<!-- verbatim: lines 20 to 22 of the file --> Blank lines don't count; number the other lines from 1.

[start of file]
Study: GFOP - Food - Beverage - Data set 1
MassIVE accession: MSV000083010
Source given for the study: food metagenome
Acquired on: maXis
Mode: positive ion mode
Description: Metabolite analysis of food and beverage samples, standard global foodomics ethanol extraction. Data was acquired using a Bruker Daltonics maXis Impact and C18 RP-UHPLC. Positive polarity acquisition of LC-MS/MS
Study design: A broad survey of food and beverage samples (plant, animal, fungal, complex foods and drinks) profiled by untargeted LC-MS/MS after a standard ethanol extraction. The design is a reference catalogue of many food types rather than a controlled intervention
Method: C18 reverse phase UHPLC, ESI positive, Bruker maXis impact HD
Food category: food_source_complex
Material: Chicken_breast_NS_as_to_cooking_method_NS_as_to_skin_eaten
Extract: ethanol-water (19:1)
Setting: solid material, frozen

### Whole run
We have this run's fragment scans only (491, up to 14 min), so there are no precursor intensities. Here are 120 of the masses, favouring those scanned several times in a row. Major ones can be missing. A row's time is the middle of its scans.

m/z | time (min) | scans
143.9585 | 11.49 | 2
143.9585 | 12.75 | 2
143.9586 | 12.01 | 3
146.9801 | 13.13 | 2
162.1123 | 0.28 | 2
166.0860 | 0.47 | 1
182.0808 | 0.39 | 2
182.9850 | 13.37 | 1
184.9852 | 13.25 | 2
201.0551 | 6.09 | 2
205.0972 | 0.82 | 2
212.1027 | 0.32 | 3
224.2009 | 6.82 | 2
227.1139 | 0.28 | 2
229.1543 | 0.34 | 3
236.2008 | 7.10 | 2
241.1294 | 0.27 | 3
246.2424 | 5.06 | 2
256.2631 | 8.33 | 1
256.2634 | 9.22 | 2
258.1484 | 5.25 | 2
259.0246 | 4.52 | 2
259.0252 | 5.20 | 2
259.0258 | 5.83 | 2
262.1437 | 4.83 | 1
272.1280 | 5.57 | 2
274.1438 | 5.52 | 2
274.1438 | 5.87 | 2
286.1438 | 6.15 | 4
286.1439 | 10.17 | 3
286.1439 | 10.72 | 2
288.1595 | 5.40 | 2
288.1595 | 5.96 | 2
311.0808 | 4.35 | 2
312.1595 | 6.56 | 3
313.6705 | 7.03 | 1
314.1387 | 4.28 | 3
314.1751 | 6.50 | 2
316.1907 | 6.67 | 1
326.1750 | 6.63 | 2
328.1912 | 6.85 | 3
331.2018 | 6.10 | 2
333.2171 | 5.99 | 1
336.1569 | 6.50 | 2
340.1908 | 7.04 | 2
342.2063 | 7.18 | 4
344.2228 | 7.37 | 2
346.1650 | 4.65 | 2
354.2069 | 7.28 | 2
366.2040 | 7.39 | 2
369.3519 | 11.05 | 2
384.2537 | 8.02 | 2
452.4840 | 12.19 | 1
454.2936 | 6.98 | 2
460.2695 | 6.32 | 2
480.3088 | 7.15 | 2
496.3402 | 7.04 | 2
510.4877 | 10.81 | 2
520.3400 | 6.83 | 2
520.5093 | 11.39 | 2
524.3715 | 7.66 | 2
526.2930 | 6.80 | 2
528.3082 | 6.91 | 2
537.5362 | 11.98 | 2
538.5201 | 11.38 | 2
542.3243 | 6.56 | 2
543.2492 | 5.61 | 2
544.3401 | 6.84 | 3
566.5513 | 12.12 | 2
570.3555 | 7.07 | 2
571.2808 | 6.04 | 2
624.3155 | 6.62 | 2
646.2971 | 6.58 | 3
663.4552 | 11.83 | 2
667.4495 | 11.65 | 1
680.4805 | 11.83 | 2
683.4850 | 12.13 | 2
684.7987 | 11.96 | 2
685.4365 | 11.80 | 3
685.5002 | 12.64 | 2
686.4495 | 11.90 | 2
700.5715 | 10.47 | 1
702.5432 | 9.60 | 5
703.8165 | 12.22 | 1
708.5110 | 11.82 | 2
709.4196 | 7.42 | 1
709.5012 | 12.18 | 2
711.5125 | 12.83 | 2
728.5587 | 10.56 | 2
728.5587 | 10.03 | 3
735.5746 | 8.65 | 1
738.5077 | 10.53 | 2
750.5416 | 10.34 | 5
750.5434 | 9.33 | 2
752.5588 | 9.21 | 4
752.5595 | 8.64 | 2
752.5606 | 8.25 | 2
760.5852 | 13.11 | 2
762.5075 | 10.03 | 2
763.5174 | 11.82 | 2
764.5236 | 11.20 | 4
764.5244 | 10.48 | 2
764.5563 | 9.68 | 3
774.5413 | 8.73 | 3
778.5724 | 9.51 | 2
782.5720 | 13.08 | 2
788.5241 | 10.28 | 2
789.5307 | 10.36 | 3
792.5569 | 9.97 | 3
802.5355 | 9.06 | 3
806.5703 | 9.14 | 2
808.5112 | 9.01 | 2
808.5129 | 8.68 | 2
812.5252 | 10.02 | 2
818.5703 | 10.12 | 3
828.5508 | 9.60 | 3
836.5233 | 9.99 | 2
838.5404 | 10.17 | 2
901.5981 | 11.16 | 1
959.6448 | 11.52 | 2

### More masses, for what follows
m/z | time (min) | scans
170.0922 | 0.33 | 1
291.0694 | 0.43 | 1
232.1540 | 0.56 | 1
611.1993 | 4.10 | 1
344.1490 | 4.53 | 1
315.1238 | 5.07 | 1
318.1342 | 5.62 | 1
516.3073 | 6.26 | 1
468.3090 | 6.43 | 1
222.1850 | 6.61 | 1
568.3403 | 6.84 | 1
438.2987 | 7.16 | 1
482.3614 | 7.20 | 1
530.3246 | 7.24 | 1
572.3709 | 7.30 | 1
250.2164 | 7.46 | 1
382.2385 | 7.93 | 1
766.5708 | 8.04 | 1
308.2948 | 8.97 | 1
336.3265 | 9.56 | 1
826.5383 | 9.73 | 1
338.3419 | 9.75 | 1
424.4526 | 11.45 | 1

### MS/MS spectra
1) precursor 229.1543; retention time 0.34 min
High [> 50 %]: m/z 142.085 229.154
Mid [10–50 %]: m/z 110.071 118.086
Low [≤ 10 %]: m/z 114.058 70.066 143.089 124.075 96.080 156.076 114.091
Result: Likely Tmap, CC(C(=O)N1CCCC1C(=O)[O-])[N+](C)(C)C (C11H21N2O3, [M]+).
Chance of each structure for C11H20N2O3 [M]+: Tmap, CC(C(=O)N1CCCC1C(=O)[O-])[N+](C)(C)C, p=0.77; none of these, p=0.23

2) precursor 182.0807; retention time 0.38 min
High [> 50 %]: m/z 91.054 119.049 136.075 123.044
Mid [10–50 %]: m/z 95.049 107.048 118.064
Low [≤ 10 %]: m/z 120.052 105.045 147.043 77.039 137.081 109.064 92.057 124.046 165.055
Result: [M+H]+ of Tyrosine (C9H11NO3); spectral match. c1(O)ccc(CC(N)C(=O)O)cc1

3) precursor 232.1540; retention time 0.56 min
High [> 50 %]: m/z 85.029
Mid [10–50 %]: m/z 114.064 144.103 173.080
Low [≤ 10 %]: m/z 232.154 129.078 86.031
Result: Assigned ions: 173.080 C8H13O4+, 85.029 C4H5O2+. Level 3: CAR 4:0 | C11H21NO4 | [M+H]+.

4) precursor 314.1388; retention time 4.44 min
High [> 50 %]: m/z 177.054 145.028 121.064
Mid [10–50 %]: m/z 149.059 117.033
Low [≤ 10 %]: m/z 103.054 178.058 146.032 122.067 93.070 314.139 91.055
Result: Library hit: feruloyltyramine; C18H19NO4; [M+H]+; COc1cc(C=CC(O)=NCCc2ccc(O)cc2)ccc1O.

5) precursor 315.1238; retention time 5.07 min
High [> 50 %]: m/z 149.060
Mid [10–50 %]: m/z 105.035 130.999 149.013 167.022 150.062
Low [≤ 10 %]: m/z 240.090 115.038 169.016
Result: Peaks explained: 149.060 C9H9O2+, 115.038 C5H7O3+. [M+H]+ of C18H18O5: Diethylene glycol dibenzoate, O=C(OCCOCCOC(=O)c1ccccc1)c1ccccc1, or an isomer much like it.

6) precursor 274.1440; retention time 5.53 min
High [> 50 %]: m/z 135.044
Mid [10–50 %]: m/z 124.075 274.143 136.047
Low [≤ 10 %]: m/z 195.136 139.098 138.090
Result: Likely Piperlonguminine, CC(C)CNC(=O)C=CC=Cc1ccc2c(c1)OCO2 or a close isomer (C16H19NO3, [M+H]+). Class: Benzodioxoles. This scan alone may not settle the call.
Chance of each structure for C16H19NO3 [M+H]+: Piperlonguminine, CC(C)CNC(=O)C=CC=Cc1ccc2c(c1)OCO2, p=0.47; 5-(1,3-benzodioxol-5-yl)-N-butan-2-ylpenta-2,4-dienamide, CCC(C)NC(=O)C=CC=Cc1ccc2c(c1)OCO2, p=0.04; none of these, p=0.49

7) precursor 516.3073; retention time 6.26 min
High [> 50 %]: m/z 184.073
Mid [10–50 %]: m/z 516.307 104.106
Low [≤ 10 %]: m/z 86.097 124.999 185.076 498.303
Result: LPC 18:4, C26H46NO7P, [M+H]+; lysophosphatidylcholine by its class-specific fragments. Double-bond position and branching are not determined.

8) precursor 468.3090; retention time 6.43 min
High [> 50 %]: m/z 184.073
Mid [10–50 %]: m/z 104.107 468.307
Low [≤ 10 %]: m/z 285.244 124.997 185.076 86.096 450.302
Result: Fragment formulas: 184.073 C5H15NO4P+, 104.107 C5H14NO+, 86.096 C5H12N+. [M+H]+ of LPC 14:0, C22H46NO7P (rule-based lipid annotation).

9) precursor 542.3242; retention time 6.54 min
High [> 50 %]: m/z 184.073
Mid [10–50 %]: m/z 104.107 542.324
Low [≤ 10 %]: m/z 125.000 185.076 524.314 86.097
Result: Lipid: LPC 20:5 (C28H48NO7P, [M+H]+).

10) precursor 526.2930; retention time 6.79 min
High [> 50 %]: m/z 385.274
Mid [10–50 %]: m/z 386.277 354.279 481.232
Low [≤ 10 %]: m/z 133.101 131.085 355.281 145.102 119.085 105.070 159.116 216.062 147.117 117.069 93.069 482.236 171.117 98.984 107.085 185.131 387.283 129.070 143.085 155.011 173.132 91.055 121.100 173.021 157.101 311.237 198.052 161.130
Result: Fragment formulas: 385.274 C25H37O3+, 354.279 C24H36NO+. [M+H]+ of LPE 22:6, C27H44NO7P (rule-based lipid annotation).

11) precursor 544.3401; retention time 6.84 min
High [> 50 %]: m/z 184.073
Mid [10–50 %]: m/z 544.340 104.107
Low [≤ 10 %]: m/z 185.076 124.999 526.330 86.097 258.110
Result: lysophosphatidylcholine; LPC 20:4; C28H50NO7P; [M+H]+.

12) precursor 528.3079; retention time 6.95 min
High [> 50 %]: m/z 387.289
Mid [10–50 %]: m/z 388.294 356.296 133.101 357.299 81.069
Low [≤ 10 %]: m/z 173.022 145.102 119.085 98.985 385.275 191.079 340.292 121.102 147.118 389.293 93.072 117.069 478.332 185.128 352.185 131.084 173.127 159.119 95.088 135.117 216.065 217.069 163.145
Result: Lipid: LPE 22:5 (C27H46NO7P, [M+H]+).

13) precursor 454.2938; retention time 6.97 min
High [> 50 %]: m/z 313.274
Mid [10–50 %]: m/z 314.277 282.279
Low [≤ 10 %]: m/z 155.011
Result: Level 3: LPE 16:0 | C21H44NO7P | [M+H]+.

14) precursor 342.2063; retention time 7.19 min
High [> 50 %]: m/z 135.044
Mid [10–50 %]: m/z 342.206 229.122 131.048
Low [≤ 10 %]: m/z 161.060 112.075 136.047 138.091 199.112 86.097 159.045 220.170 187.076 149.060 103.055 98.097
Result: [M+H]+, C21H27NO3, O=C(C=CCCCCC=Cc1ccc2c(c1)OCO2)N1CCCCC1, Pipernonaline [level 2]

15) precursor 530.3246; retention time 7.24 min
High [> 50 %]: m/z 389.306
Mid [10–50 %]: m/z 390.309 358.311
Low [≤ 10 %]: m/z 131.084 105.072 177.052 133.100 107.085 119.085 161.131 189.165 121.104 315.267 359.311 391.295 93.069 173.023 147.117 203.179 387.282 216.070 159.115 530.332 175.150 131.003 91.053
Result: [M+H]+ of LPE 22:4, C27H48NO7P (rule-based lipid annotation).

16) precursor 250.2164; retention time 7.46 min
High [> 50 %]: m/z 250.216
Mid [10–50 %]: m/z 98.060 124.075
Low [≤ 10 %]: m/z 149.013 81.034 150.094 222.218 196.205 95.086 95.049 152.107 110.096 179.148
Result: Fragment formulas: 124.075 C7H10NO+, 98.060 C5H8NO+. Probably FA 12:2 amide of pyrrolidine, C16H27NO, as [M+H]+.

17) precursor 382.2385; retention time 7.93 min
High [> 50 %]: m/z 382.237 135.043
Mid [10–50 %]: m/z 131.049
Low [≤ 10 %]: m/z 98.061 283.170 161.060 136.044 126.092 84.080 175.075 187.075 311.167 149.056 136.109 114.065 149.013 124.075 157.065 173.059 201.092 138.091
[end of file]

162.1123 | 0.28 | 2
166.0860 | 0.47 | 1
182.0808 | 0.39 | 2